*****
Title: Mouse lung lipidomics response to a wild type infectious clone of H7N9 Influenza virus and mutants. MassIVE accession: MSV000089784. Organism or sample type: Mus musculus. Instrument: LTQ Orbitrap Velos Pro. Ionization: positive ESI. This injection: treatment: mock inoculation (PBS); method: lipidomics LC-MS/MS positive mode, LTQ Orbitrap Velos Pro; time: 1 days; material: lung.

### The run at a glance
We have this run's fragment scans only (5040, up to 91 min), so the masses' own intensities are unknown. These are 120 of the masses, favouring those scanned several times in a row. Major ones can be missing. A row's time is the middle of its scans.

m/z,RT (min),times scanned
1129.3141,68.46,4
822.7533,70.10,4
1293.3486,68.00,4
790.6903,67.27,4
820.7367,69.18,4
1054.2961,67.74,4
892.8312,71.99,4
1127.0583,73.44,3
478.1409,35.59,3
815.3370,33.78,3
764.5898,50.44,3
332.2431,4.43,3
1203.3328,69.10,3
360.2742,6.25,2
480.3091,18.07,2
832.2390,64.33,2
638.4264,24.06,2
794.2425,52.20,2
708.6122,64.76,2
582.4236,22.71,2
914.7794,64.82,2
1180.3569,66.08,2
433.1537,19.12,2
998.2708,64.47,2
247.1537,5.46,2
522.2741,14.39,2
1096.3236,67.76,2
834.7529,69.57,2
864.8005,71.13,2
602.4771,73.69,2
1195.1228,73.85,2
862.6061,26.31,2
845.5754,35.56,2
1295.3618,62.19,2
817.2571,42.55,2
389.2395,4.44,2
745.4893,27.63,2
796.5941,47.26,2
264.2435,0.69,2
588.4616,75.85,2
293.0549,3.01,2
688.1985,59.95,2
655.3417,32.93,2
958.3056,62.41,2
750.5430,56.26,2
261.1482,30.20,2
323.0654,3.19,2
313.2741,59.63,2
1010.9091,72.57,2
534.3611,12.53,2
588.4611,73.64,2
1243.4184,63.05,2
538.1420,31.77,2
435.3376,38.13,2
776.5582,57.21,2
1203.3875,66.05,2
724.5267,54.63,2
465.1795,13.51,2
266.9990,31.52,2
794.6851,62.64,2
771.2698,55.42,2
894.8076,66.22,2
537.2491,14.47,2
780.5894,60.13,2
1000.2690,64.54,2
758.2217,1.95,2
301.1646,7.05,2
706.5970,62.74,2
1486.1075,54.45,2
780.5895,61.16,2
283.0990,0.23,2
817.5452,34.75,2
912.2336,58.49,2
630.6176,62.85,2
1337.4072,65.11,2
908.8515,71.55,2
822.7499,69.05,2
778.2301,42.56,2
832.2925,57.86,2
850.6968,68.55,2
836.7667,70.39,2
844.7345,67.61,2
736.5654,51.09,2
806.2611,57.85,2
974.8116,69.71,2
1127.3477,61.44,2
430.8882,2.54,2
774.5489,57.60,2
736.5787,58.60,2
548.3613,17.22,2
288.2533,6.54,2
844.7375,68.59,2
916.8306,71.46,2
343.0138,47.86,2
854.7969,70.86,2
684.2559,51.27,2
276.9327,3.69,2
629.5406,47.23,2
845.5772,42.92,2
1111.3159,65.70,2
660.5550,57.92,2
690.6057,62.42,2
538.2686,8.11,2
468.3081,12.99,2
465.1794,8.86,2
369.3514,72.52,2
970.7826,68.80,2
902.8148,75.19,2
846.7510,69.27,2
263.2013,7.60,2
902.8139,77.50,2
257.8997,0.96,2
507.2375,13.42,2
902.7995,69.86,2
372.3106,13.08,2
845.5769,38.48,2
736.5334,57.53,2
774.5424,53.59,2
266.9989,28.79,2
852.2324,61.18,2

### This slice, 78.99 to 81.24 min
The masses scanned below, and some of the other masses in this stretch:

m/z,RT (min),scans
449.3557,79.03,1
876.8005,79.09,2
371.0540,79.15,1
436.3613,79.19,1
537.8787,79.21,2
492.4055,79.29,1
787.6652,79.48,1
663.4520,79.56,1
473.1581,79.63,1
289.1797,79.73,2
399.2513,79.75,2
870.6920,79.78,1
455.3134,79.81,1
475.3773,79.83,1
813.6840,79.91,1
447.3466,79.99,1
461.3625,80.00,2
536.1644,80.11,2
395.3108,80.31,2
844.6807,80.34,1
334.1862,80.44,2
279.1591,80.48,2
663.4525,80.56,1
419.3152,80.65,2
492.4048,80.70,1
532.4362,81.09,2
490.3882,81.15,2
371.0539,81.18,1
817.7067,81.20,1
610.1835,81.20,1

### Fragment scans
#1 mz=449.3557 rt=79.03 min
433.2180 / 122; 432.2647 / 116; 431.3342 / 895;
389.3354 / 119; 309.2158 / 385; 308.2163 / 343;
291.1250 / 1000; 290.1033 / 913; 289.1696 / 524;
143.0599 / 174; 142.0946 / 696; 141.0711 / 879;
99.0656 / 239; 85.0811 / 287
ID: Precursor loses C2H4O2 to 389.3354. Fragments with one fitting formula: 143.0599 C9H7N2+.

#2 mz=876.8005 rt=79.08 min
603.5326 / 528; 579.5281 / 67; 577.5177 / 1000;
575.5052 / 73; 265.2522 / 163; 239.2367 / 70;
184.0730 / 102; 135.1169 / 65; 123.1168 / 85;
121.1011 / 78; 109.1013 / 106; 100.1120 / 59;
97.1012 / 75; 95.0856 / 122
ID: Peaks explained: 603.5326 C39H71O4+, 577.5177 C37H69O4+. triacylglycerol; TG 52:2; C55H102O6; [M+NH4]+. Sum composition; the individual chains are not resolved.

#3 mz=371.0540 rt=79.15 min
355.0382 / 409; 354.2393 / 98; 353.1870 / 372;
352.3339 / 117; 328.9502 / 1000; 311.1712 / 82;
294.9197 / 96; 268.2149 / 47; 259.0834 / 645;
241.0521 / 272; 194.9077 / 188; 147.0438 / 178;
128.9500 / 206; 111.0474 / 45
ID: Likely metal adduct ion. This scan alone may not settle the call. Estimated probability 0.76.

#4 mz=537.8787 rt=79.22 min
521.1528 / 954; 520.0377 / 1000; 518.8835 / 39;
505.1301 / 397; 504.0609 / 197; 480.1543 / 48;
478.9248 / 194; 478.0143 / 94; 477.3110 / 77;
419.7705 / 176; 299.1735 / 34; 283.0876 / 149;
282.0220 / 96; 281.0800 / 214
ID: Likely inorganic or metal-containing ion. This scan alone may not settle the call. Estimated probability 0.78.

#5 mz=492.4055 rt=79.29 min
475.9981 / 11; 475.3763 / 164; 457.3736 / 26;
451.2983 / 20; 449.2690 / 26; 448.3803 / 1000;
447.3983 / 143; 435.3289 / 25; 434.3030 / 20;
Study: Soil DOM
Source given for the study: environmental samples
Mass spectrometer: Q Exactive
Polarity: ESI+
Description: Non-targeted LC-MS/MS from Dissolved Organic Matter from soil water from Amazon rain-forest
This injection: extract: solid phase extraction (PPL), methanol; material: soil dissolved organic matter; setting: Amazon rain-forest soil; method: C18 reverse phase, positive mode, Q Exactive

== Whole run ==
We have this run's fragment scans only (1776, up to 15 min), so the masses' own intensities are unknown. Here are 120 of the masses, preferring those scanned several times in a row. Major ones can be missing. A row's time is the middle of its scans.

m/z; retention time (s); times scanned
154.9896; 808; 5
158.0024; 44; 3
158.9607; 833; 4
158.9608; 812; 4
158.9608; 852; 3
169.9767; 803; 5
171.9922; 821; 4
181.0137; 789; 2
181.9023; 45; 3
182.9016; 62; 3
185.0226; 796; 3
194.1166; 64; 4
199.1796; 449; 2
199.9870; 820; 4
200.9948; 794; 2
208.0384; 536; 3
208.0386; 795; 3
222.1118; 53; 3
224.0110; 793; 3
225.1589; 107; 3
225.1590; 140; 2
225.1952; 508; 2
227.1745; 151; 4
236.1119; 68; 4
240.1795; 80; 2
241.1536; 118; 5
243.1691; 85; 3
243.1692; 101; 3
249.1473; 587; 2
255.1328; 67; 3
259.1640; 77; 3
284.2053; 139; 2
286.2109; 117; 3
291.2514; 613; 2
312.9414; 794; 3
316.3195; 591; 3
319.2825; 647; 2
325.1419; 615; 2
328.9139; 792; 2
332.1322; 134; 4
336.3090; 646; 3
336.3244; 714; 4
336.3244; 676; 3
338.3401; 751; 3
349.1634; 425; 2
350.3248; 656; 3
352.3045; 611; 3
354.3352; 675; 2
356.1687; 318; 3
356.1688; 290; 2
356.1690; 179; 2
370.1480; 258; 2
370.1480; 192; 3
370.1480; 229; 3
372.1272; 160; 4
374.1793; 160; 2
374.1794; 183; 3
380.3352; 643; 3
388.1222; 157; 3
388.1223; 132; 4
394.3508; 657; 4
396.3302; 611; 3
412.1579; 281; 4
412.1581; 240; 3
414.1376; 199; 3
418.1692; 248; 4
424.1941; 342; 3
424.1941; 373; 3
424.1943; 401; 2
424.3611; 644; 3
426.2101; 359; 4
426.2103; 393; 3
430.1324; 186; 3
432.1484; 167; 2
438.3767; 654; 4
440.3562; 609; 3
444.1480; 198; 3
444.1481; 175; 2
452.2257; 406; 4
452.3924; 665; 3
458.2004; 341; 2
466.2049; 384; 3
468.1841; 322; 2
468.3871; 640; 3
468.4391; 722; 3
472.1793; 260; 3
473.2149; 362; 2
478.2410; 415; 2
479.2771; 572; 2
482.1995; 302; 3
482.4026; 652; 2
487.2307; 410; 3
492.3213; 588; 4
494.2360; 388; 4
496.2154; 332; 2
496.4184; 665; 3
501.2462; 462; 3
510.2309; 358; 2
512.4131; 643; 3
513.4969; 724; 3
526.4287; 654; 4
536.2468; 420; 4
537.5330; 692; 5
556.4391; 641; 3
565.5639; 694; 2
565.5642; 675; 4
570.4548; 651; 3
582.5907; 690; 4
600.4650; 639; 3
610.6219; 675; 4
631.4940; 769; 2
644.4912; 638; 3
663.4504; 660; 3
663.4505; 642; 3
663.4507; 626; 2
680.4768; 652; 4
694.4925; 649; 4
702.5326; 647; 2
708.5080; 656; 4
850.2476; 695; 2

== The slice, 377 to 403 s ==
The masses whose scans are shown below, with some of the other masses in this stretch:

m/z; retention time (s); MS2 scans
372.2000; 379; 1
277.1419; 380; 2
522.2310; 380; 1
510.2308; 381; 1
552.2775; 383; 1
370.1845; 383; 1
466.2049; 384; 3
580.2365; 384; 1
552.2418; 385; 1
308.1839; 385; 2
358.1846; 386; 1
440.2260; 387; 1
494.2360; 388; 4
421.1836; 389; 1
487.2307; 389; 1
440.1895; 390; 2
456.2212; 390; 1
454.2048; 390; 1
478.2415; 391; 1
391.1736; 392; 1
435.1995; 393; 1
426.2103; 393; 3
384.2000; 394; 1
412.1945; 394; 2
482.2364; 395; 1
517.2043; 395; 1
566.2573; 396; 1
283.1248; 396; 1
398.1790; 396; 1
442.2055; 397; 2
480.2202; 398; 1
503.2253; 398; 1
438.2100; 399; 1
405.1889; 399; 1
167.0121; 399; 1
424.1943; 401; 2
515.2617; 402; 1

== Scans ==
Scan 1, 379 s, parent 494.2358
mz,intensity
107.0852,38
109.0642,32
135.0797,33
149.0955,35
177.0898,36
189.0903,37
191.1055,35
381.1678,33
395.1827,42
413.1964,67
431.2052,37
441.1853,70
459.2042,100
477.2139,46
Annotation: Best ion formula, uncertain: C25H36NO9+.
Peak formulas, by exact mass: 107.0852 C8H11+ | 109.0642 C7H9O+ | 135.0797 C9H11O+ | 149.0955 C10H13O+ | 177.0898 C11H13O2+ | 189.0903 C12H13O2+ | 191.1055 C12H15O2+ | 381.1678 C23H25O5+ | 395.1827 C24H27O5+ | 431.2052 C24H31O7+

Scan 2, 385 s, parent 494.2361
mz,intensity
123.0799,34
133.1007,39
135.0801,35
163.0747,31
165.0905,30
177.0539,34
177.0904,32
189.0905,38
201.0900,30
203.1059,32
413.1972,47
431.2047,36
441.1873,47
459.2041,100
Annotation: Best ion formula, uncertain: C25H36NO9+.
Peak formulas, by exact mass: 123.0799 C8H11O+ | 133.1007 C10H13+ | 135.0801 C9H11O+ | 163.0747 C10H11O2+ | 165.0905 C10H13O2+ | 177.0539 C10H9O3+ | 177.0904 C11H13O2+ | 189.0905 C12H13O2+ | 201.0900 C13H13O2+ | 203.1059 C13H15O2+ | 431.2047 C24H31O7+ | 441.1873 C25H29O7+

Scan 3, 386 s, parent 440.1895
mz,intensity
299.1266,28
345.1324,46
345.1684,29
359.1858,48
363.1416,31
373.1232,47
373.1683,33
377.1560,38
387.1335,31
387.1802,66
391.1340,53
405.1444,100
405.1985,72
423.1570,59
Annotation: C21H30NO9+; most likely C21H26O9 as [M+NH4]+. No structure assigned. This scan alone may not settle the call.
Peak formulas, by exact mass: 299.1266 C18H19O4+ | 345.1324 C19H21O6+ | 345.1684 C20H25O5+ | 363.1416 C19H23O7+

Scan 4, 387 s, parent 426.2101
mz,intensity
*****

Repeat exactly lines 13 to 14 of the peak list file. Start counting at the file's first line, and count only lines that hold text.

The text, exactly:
478.1409,35.59,3
815.3370,33.78,3